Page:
Monday, May 26, 2008

Shavuos I -The beginning of the Jewish people

While I have posted much material regarding the nature of conversion and the problem with conversion - the fact remains that Judaism and the Jewish people are the result of conversion. While there is much discussion whether the essential act of conversion was that of Avraham or the mass conversion at Sinai - everyone agrees that the mass conversion at Sinai was creation of the Jewish people we have today. Therefore I will be devoting a number of postings from the classic sources regarding the creation of the Jewish people.

This issue of the origin of the Jewish people is not merely of historical interest - but how the beginning came about determines the halacha for present day conversions. That is because the conversion process itself is a replication of this original process.

Conversion process is same at that which created Jewish people

Kerisos(9a): Bamidbar (15:15): As you are, so shall the ger (stranger) be. He is compared to you but not completely concerning your sacrifices. Rebbe said, “As you” means as your ancestors. In other words, just as your ancestors only entered into the covenant with G‑d by means of circumcision, immersion in mikve and sprinkling of the blood of a sacrifices, so shall the ger enter in to the covenant with G‑d circumcision, immersion in mikveh and the sprinkling of the blood of a sacrifice.

Yevamos(46a): Our Rabbis taught: If a candidate for conversion was circumcised but not immersed in a mikveh – R’ Eliezer said he is still a valid ger because our ancestors [who left Egypt and came to Sinai - Rashi] were circumcised but had not been immersed in a mikveh. If he were immersed in mikveh but was not circumcised – R’ Yehoshua said that he is a valid ger because our female ancestors immersed but were not circumcised. Our Sages said that if he were only immersed in mikveh but not circumcised or if he were only circumcised but not immersed in mikve – he is not a valid ger. He must have both circumcision and immersion in mikveh [to be a valid ger]

Rambam(Hilchos Issurei Bi’ah 13:1-4): With three things Israel entered into the covenant with G‑d – circumcision, immersion in a mikveh and offering a sacrifice….So it is for all generations when a non‑Jew wants to join the covenant and get sheltered under the wings of the Shechina and accept upon himself the yoke of Torah he needs circumcision, immersion and the offering of a sacrifice. For a non-Jewish woman to convert she needs immersion and the offering of a sacrifice…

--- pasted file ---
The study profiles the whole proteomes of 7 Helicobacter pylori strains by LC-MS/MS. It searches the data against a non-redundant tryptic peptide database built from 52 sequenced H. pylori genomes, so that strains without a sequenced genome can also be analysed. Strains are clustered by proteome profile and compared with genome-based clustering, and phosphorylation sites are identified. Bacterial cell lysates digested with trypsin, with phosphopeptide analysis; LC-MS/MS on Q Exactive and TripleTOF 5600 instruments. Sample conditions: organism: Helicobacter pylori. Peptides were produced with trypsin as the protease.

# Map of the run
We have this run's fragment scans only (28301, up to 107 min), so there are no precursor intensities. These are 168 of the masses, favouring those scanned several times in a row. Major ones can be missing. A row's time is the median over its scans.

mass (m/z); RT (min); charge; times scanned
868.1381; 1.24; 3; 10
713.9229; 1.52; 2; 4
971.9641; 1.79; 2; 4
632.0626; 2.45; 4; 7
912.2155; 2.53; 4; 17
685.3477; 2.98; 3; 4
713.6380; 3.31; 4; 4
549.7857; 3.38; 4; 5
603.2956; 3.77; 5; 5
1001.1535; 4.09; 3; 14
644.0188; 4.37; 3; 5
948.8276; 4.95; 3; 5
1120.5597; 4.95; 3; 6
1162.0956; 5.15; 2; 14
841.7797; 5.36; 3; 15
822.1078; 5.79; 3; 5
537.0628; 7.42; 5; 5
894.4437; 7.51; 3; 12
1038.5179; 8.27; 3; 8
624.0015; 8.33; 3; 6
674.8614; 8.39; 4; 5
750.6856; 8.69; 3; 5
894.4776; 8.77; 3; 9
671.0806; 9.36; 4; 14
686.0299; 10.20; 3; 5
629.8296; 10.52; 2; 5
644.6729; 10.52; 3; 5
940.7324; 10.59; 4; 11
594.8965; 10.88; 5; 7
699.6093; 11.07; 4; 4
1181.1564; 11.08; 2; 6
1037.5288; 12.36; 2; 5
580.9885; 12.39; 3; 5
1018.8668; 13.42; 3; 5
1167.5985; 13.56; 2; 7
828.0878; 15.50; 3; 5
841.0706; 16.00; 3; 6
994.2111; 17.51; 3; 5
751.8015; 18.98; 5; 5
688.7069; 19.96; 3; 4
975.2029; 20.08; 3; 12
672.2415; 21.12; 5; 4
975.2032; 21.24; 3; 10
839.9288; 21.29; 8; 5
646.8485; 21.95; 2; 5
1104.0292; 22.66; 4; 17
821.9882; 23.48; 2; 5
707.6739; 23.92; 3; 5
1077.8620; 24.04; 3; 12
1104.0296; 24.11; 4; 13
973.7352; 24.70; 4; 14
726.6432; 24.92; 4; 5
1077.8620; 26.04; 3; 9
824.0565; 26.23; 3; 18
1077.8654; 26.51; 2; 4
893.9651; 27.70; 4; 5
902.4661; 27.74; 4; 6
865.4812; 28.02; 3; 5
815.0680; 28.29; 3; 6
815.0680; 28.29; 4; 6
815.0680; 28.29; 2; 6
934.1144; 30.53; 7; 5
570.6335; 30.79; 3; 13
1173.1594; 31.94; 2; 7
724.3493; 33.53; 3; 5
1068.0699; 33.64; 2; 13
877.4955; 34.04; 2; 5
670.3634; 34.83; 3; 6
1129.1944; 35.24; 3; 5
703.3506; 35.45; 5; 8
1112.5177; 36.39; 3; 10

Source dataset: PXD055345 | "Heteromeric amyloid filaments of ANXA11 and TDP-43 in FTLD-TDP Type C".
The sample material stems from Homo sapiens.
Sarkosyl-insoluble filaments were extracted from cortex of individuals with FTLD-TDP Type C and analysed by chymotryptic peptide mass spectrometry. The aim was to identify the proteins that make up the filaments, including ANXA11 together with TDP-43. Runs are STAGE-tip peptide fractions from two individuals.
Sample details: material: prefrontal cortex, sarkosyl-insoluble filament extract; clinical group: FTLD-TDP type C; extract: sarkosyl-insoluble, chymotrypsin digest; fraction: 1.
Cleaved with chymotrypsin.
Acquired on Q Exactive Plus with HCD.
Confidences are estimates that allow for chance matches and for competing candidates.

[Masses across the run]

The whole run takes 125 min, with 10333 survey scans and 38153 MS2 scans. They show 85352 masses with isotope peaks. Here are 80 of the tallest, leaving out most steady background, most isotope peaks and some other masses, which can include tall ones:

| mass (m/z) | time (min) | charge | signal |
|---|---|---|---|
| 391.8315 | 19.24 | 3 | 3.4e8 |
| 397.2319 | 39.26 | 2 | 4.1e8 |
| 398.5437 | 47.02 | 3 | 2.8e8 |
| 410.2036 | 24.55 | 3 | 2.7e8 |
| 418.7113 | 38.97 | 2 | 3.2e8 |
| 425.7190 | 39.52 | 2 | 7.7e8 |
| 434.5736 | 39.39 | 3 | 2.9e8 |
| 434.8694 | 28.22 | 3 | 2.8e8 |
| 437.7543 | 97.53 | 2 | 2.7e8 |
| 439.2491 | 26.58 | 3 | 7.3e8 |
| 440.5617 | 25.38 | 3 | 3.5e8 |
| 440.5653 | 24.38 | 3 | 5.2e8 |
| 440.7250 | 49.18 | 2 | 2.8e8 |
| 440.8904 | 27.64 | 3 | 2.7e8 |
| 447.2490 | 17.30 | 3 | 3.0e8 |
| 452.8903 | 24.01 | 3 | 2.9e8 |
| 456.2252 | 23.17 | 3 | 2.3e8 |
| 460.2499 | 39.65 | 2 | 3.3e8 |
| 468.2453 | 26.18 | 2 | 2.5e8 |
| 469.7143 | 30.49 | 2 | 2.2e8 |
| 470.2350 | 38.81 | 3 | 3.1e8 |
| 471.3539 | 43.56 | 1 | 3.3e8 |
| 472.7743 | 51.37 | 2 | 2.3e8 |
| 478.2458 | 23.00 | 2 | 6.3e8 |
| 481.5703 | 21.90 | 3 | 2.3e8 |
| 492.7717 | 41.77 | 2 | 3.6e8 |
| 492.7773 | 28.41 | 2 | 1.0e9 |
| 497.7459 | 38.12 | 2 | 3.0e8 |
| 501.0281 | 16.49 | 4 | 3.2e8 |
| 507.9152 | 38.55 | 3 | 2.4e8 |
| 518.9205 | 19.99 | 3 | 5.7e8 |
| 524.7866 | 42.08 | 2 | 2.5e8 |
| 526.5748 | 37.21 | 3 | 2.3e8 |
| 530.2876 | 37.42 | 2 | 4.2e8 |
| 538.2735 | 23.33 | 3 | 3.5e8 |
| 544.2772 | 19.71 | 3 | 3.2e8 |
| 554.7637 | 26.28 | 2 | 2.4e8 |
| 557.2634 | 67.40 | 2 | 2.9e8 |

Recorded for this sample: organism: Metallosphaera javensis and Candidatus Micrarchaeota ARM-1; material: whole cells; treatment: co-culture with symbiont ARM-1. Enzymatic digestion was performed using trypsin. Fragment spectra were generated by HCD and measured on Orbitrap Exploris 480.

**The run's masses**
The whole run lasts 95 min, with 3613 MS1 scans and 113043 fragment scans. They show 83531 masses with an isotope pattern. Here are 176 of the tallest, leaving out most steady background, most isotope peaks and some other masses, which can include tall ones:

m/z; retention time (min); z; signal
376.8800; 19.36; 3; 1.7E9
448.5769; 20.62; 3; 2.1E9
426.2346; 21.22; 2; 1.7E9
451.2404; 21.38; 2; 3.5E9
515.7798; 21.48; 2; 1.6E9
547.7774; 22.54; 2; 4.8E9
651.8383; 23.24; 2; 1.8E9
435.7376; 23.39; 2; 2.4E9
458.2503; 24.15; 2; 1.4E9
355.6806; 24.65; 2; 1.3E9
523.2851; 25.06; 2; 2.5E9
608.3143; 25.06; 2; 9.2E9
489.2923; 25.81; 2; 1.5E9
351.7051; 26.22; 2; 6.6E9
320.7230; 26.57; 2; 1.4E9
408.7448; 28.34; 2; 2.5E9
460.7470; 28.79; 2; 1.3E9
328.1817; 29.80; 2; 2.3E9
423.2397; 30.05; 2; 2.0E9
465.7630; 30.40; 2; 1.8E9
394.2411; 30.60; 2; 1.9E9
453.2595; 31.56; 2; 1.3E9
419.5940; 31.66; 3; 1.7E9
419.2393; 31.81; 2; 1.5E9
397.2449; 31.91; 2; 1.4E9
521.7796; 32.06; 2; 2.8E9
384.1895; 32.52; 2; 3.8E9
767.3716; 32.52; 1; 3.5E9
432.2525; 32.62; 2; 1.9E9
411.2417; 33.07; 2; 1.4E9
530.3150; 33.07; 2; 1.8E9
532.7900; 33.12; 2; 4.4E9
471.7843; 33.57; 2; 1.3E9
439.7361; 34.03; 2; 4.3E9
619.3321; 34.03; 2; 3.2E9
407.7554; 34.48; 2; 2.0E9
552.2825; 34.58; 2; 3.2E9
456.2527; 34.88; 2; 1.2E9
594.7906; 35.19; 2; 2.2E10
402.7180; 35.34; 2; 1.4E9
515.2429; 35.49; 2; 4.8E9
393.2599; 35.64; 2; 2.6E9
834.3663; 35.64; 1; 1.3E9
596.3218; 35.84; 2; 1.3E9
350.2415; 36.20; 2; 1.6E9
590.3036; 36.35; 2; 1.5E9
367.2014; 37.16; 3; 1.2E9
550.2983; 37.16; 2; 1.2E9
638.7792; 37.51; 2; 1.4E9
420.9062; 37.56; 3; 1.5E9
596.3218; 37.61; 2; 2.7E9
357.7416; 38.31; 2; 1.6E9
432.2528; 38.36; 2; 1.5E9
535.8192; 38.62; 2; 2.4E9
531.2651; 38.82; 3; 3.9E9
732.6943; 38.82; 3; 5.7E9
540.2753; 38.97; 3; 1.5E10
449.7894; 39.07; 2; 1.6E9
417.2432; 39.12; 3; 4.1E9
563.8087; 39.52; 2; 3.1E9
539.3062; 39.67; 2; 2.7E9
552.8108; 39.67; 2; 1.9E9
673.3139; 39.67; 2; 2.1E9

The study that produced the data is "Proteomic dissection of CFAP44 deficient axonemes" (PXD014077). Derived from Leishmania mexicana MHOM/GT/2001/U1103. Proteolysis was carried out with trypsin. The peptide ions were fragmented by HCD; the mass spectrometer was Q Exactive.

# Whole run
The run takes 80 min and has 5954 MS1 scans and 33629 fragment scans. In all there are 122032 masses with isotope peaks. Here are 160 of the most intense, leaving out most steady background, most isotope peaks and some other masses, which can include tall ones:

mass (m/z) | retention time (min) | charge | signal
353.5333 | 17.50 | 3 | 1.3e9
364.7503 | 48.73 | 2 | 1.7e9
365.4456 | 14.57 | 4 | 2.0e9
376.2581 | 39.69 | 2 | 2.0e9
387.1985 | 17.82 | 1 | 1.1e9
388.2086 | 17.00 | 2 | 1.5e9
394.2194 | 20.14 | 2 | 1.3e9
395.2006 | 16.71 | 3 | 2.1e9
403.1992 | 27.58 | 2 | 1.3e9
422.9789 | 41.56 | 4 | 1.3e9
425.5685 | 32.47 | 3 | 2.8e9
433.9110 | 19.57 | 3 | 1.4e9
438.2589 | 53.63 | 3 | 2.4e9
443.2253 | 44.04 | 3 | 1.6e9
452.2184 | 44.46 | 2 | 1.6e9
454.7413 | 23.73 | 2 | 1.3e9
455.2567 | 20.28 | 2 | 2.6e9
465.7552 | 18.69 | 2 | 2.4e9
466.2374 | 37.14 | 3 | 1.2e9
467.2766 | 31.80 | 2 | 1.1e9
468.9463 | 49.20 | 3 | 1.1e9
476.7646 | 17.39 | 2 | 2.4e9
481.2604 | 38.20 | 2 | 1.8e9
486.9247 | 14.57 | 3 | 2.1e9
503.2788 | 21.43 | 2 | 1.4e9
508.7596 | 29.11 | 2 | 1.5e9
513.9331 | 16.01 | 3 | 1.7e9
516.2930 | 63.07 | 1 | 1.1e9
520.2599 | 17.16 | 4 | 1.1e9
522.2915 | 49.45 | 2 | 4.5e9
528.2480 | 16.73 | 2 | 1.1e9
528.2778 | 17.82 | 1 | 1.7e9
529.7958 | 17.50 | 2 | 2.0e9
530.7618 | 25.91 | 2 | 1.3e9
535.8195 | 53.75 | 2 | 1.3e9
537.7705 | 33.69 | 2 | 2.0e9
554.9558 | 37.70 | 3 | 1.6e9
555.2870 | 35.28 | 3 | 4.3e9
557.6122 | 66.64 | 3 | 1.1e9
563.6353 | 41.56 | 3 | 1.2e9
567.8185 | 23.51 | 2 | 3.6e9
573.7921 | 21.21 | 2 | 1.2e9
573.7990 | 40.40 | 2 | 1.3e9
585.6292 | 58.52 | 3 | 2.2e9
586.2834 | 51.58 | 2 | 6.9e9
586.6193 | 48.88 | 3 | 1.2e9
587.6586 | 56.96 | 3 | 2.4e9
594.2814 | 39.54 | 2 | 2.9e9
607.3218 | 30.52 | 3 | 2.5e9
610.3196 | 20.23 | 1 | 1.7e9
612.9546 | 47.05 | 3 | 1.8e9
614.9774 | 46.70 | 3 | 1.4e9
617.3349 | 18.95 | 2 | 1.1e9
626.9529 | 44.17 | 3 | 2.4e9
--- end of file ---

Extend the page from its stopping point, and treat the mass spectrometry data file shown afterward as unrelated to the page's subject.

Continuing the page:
When did the Jewish people become Jews?

Ramban(Vayikra 24:10:): … I don’t agree with the French commentators. Once Avraham was circumcised and made a covenant with G‑d he was considered a Jew and was not considered belonging to the nations. We see this concerning Esav (Kiddushin 18a) that he had the status of a Jewish sinner….

Rav Tzadok( Parshos Shemos): There is a well known dispute amongst the rishonim as to whether the Patriarchs were still considered Bnei Noach and “all are the words of the living G‑d” (eilu v’eilu). In fact they had left the status of Bnei Noach as we see in Chagiga (3a) that Avraham was called “the beginning of gerim.” However they were not complete Jews until the Giving of the Torah which was a type of marriage (kiddushin) as is stated in Sanhedrin (59a) regarding Devarim (33:4) that Torah is considered a betrothal. Avraham had been promised this with an oath which is a form of engagement and betrothal through an oath. Nevertheless it was possible to break the commitment prior to marriage which is the completion of the betrothal. Concerning this Shemos (23:9),”You know the soul of the ger because you were gerim in Egypt.” They were in fact gerim in Egypt because they were just called Israel. And this that it says in Bereishis (15:13), “And your descendants will be gerim (strangers)… Because they were slaves to the Egyptians they were not yet called “servants of G‑d” and “children of G‑d”. Because of the slavery they merited being redeemed afterwards and also to receive the Torah. That is because their affliction was not like the affliction of other peoples which is to cause them to be destroyed. In regards to Israel it was like that of the punishment that a father gives his son which is out of love and kindness for the son’s own good so that he can receive a greater good. Therefore the son has to be reprimanded and punished and through this is capable to receive much benefit afterwards.